By Mark Grimaldi, Director, Marketing and Events
The subject of wine on tap (WOT) has always been one for debate, especially here on the New York Cork Report. Having been involved with kegged wines since they first started to become commercial a few years ago, I am now even more a proponent, seeing just how successful it is becoming.
Some still see it as a downfall for our industry, “cheapening” the way their product is portrayed to the consumer, like a “bag-in-a-box” would, but I believe that thinking is has dated itself, and the proof is right here in front of us.
I recently had the chance to talk with Charles Bieler of Gotham Project for a few hours as we got his custom kegged-wine dispenser all geared up for an event here on Long Island. He poured two wines that day: a North Fork red blend and North Fork chardonnay.
We talked for a while about the business and how things were going for him. What he said was astounding: Gotham Project cannot keep up with demand, not just locally, but nationally.
The industry is not catching up as fast on the production end as it is on the consumer end.
Right now, Gotham is moving about 250 kegs a month in New York alone, mostly in Manhattan, Brooklyn and here on the East End of Long Island. And to put to bed the notion of these wines being “cheap,” many top restaurants and wine bars are going ahead with this format including Paul Greico’s Terroir wine bar, Colicchio & Sons, The High Line, Luce & Hawkins and Southfork Kitchen. Gotham Project also cannot keep up with the demand coming from distributors and restaurants in other states either.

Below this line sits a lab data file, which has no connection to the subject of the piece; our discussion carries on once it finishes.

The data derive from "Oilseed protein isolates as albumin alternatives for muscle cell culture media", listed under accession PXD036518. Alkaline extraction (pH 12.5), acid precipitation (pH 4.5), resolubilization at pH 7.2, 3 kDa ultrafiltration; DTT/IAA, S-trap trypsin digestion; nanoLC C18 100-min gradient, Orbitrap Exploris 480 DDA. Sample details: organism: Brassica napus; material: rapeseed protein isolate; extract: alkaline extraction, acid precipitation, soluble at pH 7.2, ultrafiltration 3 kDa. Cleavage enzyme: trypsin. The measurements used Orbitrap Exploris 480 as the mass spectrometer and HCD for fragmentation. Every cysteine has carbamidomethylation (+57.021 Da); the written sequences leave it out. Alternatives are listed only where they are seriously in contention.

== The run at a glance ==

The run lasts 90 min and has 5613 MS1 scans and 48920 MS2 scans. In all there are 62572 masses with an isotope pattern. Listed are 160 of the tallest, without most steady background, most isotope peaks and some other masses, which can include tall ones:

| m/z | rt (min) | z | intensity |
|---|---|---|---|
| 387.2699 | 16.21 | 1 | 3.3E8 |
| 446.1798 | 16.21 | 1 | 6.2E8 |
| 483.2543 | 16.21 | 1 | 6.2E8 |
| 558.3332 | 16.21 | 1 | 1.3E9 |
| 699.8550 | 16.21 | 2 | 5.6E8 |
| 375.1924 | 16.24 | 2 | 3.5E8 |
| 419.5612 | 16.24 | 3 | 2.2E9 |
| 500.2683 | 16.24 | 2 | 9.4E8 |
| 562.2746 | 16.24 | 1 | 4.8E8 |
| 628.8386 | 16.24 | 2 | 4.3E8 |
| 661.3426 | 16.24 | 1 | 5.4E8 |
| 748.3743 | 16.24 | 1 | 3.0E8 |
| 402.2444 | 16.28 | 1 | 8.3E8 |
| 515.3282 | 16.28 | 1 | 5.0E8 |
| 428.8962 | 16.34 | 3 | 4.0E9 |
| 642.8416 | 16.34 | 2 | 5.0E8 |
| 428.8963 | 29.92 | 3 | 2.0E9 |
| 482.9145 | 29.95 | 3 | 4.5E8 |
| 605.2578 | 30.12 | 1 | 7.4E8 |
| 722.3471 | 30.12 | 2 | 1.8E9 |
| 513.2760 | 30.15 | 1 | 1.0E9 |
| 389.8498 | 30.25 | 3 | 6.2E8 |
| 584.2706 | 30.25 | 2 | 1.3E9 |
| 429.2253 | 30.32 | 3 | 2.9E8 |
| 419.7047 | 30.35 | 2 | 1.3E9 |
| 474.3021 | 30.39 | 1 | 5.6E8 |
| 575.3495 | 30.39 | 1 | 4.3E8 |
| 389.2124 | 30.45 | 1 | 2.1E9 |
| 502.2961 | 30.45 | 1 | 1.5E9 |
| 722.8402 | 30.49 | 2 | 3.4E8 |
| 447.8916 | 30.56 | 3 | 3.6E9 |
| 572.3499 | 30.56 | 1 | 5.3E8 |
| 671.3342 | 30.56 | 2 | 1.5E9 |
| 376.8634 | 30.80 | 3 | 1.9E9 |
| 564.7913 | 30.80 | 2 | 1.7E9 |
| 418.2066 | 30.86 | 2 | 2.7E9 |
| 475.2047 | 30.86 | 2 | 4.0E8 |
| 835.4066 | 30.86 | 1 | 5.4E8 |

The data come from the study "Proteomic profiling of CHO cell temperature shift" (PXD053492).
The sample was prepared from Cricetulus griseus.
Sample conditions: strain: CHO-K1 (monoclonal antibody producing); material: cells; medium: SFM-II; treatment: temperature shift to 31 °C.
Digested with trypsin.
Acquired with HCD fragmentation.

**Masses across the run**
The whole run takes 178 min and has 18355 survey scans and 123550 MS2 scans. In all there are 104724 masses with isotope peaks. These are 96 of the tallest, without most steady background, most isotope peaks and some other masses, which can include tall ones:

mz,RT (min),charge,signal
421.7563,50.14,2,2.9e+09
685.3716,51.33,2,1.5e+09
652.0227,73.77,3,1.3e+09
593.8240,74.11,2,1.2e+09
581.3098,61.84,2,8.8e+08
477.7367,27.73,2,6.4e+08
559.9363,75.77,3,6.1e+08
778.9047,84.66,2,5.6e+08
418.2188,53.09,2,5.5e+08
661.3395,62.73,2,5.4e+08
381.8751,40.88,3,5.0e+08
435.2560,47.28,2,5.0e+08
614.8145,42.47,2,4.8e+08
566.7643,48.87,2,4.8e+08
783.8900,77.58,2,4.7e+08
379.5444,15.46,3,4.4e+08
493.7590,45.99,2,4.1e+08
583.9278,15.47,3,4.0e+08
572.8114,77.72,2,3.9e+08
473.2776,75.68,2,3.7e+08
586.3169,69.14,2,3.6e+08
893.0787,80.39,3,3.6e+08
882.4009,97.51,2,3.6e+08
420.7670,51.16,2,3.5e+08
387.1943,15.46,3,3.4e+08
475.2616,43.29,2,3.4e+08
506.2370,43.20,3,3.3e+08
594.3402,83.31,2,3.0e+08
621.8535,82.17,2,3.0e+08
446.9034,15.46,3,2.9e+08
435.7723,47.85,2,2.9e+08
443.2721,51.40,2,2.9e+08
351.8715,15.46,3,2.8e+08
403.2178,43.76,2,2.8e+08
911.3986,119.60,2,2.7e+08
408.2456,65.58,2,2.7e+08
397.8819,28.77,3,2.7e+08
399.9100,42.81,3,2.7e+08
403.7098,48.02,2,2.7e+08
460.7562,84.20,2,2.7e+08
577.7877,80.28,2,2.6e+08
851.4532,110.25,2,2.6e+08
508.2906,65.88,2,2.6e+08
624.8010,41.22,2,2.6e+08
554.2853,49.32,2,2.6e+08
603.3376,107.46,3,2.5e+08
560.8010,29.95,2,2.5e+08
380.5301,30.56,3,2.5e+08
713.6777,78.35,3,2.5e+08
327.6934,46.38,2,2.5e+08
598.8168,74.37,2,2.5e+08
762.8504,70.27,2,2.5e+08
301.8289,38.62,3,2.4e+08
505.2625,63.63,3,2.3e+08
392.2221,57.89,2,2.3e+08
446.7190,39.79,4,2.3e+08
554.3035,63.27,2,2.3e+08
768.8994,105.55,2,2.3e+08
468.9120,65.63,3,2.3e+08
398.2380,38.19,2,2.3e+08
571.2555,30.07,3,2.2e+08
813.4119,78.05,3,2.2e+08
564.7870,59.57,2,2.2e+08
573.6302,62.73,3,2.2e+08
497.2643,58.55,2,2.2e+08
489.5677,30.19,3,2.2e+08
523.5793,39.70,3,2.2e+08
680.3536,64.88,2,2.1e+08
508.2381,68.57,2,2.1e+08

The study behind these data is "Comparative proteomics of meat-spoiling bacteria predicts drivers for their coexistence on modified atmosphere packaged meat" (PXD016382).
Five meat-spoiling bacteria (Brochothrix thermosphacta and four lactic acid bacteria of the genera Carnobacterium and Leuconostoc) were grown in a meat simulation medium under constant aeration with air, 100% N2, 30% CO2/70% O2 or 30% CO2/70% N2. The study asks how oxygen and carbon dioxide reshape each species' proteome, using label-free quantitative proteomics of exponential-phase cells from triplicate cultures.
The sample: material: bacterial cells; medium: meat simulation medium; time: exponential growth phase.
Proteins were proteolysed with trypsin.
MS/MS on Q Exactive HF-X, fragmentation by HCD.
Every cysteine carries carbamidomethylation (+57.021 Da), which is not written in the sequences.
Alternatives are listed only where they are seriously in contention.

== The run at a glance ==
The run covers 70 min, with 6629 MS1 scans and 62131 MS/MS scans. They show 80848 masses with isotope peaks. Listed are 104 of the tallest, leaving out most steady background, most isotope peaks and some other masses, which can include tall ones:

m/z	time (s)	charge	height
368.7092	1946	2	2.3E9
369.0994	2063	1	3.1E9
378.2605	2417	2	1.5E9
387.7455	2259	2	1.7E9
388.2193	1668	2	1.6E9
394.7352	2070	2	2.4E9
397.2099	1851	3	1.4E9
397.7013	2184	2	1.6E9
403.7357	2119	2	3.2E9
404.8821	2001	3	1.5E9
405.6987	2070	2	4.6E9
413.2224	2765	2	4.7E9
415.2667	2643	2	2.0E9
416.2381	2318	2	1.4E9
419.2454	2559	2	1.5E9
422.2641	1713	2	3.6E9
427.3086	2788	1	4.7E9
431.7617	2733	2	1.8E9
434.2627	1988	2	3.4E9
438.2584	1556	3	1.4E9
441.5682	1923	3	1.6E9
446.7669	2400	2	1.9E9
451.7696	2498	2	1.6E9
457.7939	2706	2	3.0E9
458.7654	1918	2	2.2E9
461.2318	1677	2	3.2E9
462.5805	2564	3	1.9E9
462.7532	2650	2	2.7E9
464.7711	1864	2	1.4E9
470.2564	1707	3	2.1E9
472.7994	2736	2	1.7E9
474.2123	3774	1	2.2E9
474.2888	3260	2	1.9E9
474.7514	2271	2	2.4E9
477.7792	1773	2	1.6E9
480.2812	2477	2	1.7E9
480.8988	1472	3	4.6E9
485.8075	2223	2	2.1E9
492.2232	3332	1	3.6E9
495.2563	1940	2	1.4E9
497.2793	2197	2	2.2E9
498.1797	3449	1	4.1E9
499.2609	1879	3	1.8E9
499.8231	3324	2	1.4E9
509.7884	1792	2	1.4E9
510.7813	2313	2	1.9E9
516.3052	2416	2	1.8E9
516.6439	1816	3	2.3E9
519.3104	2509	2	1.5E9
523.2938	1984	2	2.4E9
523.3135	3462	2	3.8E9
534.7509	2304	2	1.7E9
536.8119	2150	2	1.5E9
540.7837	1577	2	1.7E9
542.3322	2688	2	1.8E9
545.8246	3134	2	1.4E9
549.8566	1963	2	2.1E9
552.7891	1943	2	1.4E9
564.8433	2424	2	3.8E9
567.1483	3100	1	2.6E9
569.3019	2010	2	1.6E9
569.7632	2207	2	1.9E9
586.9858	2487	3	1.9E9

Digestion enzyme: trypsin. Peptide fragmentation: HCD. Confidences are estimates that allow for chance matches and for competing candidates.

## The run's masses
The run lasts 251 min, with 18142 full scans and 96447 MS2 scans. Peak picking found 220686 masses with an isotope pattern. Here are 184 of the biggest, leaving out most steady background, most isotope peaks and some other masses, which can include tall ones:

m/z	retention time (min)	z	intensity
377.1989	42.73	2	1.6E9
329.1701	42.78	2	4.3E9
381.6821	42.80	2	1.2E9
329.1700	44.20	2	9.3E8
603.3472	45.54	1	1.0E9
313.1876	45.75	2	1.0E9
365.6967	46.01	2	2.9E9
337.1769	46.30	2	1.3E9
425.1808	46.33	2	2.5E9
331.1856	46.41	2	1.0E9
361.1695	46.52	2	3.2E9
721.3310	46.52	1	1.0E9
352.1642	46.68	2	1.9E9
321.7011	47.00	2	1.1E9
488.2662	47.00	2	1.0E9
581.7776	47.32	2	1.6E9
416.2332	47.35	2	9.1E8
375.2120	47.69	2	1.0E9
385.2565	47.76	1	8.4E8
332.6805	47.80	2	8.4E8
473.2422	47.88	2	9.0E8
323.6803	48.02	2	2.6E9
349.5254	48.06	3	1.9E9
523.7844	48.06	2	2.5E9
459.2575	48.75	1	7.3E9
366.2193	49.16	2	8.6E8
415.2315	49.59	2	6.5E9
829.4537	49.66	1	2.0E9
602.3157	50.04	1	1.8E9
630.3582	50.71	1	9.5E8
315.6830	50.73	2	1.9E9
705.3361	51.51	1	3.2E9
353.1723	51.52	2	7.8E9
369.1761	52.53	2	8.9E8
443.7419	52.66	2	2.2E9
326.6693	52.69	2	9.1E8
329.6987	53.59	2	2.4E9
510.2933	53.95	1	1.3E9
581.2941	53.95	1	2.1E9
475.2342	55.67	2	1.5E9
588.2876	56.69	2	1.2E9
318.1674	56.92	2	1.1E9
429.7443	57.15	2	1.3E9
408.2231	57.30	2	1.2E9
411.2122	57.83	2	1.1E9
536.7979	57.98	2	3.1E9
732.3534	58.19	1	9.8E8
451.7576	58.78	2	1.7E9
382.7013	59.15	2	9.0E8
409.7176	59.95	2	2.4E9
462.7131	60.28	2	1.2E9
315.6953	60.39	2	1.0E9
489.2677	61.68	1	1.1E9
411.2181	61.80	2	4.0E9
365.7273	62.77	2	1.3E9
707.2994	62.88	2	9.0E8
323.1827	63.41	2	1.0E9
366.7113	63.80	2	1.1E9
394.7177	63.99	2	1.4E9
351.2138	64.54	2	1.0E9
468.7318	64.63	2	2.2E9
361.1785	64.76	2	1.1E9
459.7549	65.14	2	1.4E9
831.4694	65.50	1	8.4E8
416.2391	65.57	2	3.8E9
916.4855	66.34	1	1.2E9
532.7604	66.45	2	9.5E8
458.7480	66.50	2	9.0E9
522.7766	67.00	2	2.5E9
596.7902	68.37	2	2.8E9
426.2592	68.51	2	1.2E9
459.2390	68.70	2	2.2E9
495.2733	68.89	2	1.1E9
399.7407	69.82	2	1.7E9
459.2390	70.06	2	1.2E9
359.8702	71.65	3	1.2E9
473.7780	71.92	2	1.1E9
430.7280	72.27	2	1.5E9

Gotham Project is not the only company kegging local wine these days, either.
In New York alone, there are a number of wineries taking advantage of the market, including, Paumanok Vineyards, Shinn Estate Vineyards, Martha Clara Vineyards, Jamesport Vineyards, Raphael, Channing Daughters Winery, Hermann J. Wiemer, and even the tiny producer Heart & Hands Wine Company has done a custom blend for a local Finger Lakes restaurant in keg.
In my opinion, this is huge for New York wine. If these local wineries were not paying attention to this growing market’s demand, there would be a lot less New York wine in consumers' glasses at top restaurants.
Look at it this way, the competition for a traditional out-of-bottle glass pour at a restaurant is extremely fierce. I know it is because I live with that competition daily in my line of work. If poured out of a bottle, would a Long Island chardonnay be poured by the glass on the High Line in NYC? Would a Finger Lakes riesling be poured by the glass in northern Westchester County?